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Pachitariu Lab / Publications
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3 Publications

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    12/05/13 | Extracting regions of interest from biological images with convolutional sparse block coding.
    Pachitariu M, Packer AM, Pettit N, Dalgleish H, Häusser M, Sahani M
    Neural Information Processing Systems (NIPS 2013). 2013 Dec 05:

    Biological tissue is often composed of cells with similar morphologies replicated throughout large volumes and many biological applications rely on the accurate identification of these cells and their locations from image data. Here we develop a generative model that captures the regularities present in images composed of repeating elements of a few different types. Formally, the model can be described as convolutional sparse block coding. For inference we use a variant of convolutional matching pursuit adapted to block-based representations. We extend the K-SVD learning algorithm to subspaces by retaining several principal vectors from the SVD decomposition instead of just one. Good models with little cross-talk between subspaces can be obtained by learning the blocks incrementally. We perform extensive experiments on simulated images and the inference algorithm consistently recovers a large proportion of the cells with a small number of false positives. We fit the convolutional model to noisy GCaMP6 two-photon images of spiking neurons and to Nissl-stained slices of cortical tissue and show that it recovers cell body locations without supervision. The flexibility of the block-based representation is reflected in the variability of the recovered cell shapes.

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    12/05/13 | Recurrent linear models of simultaneously-recorded neural populations.
    Pachitariu M, Petreska B, Sahani M
    Neural Information Processing Systems (NIPS 2013). 2013 Dec 05:

    Population neural recordings with long-range temporal structure are often best understood in terms of a shared underlying low-dimensional dynamical process. Advances in recording technology provide access to an ever larger fraction of the population, but the standard computational approaches available to identify the collective dynamics scale poorly with the size of the dataset. Here we describe a new, scalable approach to discovering the low-dimensional dynamics that underlie simultaneously recorded spike trains from a neural population. Our method is based on recurrent linear models (RLMs), and relates closely to timeseries models based on recurrent neural networks. We formulate RLMs for neural data by generalising the Kalman-filter-based likelihood calculation for latent linear dynamical systems (LDS) models to incorporate a generalised-linear observation process. We show that RLMs describe motor-cortical population data better than either directly-coupled generalised-linear models or latent linear dynamical system models with generalised-linear observations. We also introduce the cascaded linear model (CLM) to capture low-dimensional instantaneous correlations in neural populations. The CLM describes the cortical recordings better than either Ising or Gaussian models and, like the RLM, can be fit exactly and quickly. The CLM can also be seen as a generalization of a low-rank Gaussian model, in this case factor analysis. The computational tractability of the RLM and CLM allow both to scale to very high-dimensional neural data.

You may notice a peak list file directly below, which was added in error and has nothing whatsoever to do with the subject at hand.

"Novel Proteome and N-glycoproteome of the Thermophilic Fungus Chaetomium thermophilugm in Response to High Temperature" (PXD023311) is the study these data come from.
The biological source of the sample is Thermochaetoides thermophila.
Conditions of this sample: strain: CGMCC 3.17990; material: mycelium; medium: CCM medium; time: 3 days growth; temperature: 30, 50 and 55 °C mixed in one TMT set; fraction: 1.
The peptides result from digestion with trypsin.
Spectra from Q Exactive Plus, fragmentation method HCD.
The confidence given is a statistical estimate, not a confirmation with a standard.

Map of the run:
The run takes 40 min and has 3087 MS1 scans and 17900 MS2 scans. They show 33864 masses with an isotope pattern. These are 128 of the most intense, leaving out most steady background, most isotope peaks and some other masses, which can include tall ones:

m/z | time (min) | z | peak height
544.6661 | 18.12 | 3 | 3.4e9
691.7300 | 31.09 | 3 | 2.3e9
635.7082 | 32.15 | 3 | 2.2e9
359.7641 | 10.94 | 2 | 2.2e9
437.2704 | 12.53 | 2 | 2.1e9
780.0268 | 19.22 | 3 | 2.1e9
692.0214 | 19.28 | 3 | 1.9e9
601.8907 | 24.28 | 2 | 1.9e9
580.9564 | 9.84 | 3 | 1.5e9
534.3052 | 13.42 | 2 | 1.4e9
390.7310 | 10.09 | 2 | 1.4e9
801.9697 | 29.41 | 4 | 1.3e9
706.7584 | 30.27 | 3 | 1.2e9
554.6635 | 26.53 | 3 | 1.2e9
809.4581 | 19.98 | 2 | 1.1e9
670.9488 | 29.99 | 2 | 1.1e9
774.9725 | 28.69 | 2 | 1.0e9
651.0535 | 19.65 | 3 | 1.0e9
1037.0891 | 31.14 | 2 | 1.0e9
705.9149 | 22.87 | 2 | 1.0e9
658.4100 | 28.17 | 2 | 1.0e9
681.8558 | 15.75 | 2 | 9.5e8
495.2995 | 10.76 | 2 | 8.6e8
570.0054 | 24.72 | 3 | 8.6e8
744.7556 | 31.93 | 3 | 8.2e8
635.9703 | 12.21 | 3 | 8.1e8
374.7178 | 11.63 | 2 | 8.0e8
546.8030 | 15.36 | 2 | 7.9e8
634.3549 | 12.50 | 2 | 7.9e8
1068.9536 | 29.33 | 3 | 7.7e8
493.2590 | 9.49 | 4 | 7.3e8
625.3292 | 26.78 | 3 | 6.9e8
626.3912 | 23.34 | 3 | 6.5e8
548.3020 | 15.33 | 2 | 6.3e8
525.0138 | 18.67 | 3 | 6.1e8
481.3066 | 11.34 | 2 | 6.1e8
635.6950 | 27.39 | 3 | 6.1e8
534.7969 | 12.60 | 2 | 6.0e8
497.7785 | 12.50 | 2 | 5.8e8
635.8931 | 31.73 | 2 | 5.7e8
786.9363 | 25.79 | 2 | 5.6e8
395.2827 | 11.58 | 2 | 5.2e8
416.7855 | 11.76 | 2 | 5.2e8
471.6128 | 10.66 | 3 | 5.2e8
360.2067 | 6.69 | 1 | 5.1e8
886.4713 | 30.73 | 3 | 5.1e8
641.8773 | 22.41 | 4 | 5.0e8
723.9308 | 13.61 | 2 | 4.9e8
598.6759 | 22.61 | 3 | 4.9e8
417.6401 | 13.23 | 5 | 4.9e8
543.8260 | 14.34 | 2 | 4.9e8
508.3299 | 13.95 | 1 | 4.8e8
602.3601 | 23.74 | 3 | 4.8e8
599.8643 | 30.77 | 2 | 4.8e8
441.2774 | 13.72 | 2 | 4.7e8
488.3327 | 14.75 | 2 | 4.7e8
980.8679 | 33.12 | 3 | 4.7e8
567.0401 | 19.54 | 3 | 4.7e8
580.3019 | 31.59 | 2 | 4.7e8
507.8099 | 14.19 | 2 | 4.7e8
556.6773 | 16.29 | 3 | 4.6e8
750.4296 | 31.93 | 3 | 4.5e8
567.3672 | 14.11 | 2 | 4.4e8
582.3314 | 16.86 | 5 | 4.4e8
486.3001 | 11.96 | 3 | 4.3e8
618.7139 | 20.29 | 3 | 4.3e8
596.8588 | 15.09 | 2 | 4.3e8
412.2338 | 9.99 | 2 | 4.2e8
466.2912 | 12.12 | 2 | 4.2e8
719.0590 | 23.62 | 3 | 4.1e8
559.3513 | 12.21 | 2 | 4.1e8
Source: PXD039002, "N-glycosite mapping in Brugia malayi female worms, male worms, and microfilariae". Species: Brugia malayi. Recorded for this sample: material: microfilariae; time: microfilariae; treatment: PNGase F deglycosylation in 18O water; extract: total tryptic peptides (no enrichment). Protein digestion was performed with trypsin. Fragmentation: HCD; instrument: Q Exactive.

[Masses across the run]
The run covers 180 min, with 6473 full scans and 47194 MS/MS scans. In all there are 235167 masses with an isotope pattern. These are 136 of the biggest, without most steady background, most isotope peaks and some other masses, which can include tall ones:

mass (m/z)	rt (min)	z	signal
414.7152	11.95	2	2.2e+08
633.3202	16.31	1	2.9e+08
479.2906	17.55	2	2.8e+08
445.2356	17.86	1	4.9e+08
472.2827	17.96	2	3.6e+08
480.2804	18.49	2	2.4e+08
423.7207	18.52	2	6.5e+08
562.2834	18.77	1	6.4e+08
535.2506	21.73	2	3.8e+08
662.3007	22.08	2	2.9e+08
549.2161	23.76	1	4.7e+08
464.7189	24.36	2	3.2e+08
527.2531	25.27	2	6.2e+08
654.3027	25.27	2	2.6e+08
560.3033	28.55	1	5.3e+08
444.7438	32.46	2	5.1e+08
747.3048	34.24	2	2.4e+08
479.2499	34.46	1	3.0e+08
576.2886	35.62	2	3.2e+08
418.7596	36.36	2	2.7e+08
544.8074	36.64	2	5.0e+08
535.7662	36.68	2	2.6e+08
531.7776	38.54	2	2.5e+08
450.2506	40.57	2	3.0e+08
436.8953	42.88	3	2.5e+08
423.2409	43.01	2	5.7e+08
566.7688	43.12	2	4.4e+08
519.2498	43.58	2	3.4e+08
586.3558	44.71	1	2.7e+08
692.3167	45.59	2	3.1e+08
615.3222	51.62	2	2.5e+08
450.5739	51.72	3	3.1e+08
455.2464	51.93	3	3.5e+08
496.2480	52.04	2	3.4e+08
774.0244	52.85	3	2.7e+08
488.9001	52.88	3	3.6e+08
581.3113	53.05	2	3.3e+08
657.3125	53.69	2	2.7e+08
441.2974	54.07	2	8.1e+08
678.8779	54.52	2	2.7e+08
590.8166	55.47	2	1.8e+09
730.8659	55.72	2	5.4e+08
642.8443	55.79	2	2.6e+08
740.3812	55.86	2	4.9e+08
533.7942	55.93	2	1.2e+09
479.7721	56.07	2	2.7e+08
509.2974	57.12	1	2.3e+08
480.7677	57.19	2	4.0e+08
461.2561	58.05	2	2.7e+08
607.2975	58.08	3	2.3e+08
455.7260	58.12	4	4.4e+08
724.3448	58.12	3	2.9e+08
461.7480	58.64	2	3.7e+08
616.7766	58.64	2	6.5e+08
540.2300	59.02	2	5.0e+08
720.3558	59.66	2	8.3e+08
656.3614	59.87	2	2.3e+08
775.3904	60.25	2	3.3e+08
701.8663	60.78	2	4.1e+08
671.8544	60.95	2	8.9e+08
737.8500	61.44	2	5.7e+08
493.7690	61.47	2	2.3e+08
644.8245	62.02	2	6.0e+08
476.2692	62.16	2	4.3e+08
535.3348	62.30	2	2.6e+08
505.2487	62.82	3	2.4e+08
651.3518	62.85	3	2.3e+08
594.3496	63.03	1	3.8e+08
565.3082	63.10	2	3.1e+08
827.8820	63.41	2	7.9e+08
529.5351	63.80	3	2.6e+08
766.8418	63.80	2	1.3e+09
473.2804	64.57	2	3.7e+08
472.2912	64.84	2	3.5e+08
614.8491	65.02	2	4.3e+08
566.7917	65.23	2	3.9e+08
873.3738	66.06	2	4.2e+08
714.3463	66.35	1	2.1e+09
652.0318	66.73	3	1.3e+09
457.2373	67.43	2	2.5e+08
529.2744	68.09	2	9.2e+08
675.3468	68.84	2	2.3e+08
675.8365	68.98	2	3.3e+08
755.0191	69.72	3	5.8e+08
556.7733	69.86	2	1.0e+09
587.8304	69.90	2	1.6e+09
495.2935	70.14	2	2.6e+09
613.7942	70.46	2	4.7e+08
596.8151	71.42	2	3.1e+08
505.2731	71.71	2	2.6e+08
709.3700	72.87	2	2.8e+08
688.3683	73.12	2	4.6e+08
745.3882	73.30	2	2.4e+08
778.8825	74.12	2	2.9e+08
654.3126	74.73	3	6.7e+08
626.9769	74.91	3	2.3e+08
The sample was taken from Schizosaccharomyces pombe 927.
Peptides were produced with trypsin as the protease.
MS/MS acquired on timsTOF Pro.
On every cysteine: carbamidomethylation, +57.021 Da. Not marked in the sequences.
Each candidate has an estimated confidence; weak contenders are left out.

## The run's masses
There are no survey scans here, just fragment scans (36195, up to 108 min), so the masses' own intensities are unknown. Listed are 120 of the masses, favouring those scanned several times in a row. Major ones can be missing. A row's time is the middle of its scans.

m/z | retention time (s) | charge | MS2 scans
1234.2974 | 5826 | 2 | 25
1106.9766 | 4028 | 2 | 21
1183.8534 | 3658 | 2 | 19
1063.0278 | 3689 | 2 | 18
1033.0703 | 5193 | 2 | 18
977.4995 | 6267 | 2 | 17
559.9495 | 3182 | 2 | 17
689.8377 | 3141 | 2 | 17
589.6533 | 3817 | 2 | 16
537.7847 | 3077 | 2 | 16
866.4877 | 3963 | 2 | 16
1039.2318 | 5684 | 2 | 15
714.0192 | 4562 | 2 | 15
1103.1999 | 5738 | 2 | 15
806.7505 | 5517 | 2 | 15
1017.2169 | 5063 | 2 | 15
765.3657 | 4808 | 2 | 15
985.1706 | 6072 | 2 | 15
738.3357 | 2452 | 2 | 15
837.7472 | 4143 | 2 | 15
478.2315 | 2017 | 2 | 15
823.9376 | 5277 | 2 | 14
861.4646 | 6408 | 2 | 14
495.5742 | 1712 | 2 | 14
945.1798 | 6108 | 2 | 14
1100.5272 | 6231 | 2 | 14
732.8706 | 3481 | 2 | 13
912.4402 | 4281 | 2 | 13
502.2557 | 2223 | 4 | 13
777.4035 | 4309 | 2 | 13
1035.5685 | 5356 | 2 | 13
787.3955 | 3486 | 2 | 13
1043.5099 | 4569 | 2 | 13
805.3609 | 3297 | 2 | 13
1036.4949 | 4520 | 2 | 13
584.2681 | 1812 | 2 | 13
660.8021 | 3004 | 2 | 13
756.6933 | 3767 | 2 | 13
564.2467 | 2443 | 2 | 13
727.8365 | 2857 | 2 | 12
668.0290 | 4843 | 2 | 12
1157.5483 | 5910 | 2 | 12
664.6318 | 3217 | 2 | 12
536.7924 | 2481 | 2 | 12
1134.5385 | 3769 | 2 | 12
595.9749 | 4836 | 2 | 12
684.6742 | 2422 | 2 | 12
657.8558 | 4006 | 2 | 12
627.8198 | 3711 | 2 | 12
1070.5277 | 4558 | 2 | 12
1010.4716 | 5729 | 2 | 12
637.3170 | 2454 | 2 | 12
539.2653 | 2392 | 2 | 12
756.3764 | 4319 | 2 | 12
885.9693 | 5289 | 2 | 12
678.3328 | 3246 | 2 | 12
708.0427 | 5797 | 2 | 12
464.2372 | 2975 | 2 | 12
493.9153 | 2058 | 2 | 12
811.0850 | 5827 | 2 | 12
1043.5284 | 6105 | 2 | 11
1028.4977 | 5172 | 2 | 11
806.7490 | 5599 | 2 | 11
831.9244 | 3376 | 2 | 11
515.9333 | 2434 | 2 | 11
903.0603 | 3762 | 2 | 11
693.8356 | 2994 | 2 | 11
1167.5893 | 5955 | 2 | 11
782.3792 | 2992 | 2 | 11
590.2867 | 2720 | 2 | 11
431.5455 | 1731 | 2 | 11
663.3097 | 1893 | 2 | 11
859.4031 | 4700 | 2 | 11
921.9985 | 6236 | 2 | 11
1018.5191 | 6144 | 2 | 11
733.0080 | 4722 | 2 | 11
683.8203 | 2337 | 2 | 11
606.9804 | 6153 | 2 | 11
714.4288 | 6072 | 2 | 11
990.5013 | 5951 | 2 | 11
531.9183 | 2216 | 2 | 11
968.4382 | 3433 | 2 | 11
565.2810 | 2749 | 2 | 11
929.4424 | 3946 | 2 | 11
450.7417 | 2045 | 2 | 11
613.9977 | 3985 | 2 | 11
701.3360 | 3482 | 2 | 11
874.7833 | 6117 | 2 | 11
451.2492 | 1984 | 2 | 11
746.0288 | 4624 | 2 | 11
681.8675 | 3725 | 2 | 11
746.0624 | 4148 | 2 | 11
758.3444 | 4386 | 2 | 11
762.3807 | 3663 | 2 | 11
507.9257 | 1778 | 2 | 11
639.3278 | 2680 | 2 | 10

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    01/23/13 | Regularization and nonlinearities for neural language models: when are they needed?
    Pachitariu M, Sahani M
    arXiv. 2013 Jan 23:arXiv:1301.5650

    Neural language models (LMs) based on recurrent neural networks (RNN) are some of the most successful word and character-level LMs. Why do they work so well, in particular better than linear neural LMs? Possible explanations are that RNNs have an implicitly better regularization or that RNNs have a higher capacity for storing patterns due to their nonlinearities or both. Here we argue for the first explanation in the limit of little training data and the second explanation for large amounts of text data. We show state-of-the-art performance on the popular and small Penn dataset when RNN LMs are regularized with random dropout. Nonetheless, we show even better performance from a simplified, much less expressive linear RNN model without off-diagonal entries in the recurrent matrix. We call this model an impulse-response LM (IRLM). Using random dropout, column normalization and annealed learning rates, IRLMs develop neurons that keep a memory of up to 50 words in the past and achieve a perplexity of 102.5 on the Penn dataset. On two large datasets however, the same regularization methods are unsuccessful for both models and the RNN's expressivity allows it to overtake the IRLM by 10 and 20 percent perplexity, respectively. Despite the perplexity gap, IRLMs still outperform RNNs on the Microsoft Research Sentence Completion (MRSC) task. We develop a slightly modified IRLM that separates long-context units (LCUs) from short-context units and show that the LCUs alone achieve a state-of-the-art performance on the MRSC task of 60.8%. Our analysis indicates that a fruitful direction of research for neural LMs lies in developing more accessible internal representations, and suggests an optimization regime of very high momentum terms for effectively training such models.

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